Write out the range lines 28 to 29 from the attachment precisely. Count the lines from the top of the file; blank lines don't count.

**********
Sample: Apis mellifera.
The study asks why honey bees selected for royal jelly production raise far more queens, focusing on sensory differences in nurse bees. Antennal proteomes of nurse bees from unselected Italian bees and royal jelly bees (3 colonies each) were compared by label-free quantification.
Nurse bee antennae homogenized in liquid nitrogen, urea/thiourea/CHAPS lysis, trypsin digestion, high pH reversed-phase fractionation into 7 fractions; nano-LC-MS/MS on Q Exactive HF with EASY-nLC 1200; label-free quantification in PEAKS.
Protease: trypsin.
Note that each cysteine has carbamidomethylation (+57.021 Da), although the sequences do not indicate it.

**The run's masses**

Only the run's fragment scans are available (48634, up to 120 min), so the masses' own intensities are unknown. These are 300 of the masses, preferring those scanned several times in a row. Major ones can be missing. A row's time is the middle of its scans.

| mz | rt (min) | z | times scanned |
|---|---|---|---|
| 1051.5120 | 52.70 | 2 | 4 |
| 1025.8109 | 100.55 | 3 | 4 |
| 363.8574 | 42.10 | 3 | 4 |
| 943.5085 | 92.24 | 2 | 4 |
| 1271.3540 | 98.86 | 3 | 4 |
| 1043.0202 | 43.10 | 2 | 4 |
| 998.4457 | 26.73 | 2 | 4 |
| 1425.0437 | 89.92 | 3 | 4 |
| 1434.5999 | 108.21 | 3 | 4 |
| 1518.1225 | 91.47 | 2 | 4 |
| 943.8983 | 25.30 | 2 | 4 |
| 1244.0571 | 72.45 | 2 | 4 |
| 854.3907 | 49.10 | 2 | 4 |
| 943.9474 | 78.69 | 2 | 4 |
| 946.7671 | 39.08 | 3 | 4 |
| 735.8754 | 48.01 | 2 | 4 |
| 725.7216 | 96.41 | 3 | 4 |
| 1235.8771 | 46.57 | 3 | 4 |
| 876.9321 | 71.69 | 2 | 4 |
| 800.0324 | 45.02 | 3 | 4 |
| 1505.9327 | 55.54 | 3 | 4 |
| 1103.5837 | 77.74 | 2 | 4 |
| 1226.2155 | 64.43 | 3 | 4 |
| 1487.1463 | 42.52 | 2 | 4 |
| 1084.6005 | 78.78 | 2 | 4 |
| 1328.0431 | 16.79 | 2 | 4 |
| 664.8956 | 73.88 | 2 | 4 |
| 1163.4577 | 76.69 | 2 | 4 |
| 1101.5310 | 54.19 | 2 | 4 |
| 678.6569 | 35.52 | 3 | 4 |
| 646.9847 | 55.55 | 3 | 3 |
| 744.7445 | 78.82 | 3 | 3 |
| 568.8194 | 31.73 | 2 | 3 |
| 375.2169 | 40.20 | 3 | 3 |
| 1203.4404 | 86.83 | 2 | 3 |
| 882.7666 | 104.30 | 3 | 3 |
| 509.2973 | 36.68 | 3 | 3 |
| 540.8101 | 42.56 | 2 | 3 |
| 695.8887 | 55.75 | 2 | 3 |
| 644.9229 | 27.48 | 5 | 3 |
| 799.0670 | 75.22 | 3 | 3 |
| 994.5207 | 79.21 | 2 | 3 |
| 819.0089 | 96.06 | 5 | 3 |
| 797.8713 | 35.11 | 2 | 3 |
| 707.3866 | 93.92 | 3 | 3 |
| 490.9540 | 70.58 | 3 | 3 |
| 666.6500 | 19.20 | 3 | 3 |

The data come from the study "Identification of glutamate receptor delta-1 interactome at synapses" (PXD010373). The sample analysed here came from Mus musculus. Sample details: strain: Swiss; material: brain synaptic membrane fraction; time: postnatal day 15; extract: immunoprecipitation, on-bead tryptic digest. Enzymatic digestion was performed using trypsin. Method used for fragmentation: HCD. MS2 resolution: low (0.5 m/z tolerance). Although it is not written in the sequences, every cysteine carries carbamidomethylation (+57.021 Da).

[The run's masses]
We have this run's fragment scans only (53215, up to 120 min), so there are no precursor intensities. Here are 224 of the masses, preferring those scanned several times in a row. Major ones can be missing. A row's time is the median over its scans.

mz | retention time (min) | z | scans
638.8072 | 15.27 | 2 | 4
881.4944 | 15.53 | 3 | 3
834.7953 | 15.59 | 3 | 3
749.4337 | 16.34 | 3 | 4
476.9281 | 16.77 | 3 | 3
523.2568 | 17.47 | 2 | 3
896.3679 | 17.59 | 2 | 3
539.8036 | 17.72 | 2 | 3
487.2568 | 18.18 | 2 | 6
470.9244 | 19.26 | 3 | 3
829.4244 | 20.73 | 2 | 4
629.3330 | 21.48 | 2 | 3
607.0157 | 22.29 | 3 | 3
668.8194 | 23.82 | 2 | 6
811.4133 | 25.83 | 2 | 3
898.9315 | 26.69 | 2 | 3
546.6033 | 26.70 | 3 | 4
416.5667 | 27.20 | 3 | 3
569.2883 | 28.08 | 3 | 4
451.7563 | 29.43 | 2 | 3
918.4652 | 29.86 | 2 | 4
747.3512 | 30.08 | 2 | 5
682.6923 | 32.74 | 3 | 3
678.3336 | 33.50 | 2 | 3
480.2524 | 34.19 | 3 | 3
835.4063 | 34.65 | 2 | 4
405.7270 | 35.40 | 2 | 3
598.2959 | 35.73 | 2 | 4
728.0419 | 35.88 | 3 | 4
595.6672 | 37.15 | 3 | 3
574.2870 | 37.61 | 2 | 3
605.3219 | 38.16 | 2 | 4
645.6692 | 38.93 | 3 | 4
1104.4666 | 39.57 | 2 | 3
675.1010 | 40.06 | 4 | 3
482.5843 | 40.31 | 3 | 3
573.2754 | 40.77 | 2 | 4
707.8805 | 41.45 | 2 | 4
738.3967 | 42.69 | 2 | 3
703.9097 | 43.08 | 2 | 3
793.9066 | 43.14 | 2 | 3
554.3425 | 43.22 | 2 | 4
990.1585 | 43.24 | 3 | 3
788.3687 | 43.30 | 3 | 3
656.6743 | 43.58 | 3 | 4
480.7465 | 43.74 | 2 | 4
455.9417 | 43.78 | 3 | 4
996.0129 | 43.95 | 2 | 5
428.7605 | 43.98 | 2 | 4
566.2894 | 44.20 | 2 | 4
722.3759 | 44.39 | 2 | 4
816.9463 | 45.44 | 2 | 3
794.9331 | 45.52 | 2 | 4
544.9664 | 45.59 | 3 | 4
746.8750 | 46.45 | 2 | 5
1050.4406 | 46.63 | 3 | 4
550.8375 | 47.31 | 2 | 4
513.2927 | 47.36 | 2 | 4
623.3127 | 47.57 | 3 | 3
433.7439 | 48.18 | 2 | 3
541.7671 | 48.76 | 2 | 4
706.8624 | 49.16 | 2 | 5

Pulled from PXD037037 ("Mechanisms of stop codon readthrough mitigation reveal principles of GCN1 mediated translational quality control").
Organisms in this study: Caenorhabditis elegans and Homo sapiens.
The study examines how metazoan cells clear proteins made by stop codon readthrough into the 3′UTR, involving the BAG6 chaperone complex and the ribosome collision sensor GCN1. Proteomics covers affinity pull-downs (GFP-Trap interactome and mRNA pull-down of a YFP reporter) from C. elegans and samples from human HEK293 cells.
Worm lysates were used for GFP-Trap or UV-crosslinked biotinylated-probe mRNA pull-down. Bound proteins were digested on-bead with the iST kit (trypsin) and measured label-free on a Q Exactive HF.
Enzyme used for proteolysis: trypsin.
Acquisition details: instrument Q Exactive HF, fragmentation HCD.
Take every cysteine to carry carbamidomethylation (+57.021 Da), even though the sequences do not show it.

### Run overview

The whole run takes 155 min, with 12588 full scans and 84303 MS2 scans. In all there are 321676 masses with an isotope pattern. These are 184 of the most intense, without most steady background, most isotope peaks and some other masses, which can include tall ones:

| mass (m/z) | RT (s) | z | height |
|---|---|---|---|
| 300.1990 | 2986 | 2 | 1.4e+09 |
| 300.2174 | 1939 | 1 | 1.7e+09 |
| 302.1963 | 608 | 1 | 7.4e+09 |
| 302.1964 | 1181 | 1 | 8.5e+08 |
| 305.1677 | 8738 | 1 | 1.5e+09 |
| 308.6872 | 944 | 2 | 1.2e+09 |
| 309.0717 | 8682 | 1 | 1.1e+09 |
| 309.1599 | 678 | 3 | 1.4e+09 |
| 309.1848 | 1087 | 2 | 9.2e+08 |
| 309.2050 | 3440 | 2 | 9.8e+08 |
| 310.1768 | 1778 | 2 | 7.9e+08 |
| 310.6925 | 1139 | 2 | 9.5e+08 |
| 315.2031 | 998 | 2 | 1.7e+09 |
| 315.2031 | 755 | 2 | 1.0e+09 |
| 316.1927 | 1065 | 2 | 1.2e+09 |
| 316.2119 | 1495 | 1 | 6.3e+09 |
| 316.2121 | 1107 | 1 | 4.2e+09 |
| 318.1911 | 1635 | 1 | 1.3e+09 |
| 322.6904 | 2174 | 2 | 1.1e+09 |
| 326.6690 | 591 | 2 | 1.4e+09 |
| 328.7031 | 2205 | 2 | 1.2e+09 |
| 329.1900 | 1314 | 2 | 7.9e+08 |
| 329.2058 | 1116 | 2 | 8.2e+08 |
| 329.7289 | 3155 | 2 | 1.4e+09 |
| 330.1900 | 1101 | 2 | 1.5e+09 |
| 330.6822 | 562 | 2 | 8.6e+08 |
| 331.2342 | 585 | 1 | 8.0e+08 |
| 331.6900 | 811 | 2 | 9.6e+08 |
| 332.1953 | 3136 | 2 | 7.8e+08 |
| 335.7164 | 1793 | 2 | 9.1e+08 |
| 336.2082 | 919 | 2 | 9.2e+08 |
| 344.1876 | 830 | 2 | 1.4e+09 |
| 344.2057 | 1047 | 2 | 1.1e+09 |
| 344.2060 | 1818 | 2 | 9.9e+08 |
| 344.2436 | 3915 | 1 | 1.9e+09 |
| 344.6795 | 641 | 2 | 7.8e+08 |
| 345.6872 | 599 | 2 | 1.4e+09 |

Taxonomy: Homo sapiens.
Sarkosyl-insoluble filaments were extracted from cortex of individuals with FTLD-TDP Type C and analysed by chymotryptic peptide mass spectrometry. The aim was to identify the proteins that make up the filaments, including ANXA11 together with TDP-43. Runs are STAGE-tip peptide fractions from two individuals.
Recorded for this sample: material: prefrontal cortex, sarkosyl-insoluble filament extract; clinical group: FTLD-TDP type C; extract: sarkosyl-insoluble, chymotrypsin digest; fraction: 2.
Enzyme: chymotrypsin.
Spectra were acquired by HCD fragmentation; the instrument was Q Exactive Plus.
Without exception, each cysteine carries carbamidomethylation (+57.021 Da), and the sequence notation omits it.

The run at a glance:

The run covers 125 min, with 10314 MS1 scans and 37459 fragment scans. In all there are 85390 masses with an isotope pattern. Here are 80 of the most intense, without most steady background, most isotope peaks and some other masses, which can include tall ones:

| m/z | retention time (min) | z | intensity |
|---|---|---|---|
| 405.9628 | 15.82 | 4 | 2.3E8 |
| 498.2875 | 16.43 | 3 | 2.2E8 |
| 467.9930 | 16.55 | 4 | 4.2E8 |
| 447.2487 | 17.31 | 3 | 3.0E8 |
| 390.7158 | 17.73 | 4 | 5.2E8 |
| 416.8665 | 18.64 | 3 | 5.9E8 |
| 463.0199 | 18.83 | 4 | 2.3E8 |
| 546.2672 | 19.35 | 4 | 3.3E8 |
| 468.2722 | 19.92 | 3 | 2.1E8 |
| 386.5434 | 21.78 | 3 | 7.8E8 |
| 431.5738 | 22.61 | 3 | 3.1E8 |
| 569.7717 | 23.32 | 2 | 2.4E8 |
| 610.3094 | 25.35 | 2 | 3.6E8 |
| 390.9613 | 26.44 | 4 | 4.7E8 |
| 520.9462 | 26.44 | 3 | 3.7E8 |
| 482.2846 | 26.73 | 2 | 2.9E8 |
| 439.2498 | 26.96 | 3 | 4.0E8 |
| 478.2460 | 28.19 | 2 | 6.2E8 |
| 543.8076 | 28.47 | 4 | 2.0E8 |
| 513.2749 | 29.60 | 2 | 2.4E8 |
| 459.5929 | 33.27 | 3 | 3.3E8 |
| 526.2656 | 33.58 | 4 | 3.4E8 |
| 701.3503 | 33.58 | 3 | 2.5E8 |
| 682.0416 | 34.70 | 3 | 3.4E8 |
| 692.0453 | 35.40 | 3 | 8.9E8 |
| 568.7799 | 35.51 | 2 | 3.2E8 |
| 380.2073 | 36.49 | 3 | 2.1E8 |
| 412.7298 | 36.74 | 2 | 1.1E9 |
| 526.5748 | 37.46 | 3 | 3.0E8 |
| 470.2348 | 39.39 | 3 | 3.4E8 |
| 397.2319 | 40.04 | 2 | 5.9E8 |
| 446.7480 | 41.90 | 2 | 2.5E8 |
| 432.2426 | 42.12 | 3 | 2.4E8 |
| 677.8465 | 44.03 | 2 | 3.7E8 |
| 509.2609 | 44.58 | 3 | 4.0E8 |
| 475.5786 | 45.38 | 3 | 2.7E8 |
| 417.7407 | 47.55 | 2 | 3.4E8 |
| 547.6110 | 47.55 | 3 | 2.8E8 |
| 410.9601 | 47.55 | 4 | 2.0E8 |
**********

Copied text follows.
| 876.9321 | 71.69 | 2 | 4 |
| 800.0324 | 45.02 | 3 | 4 |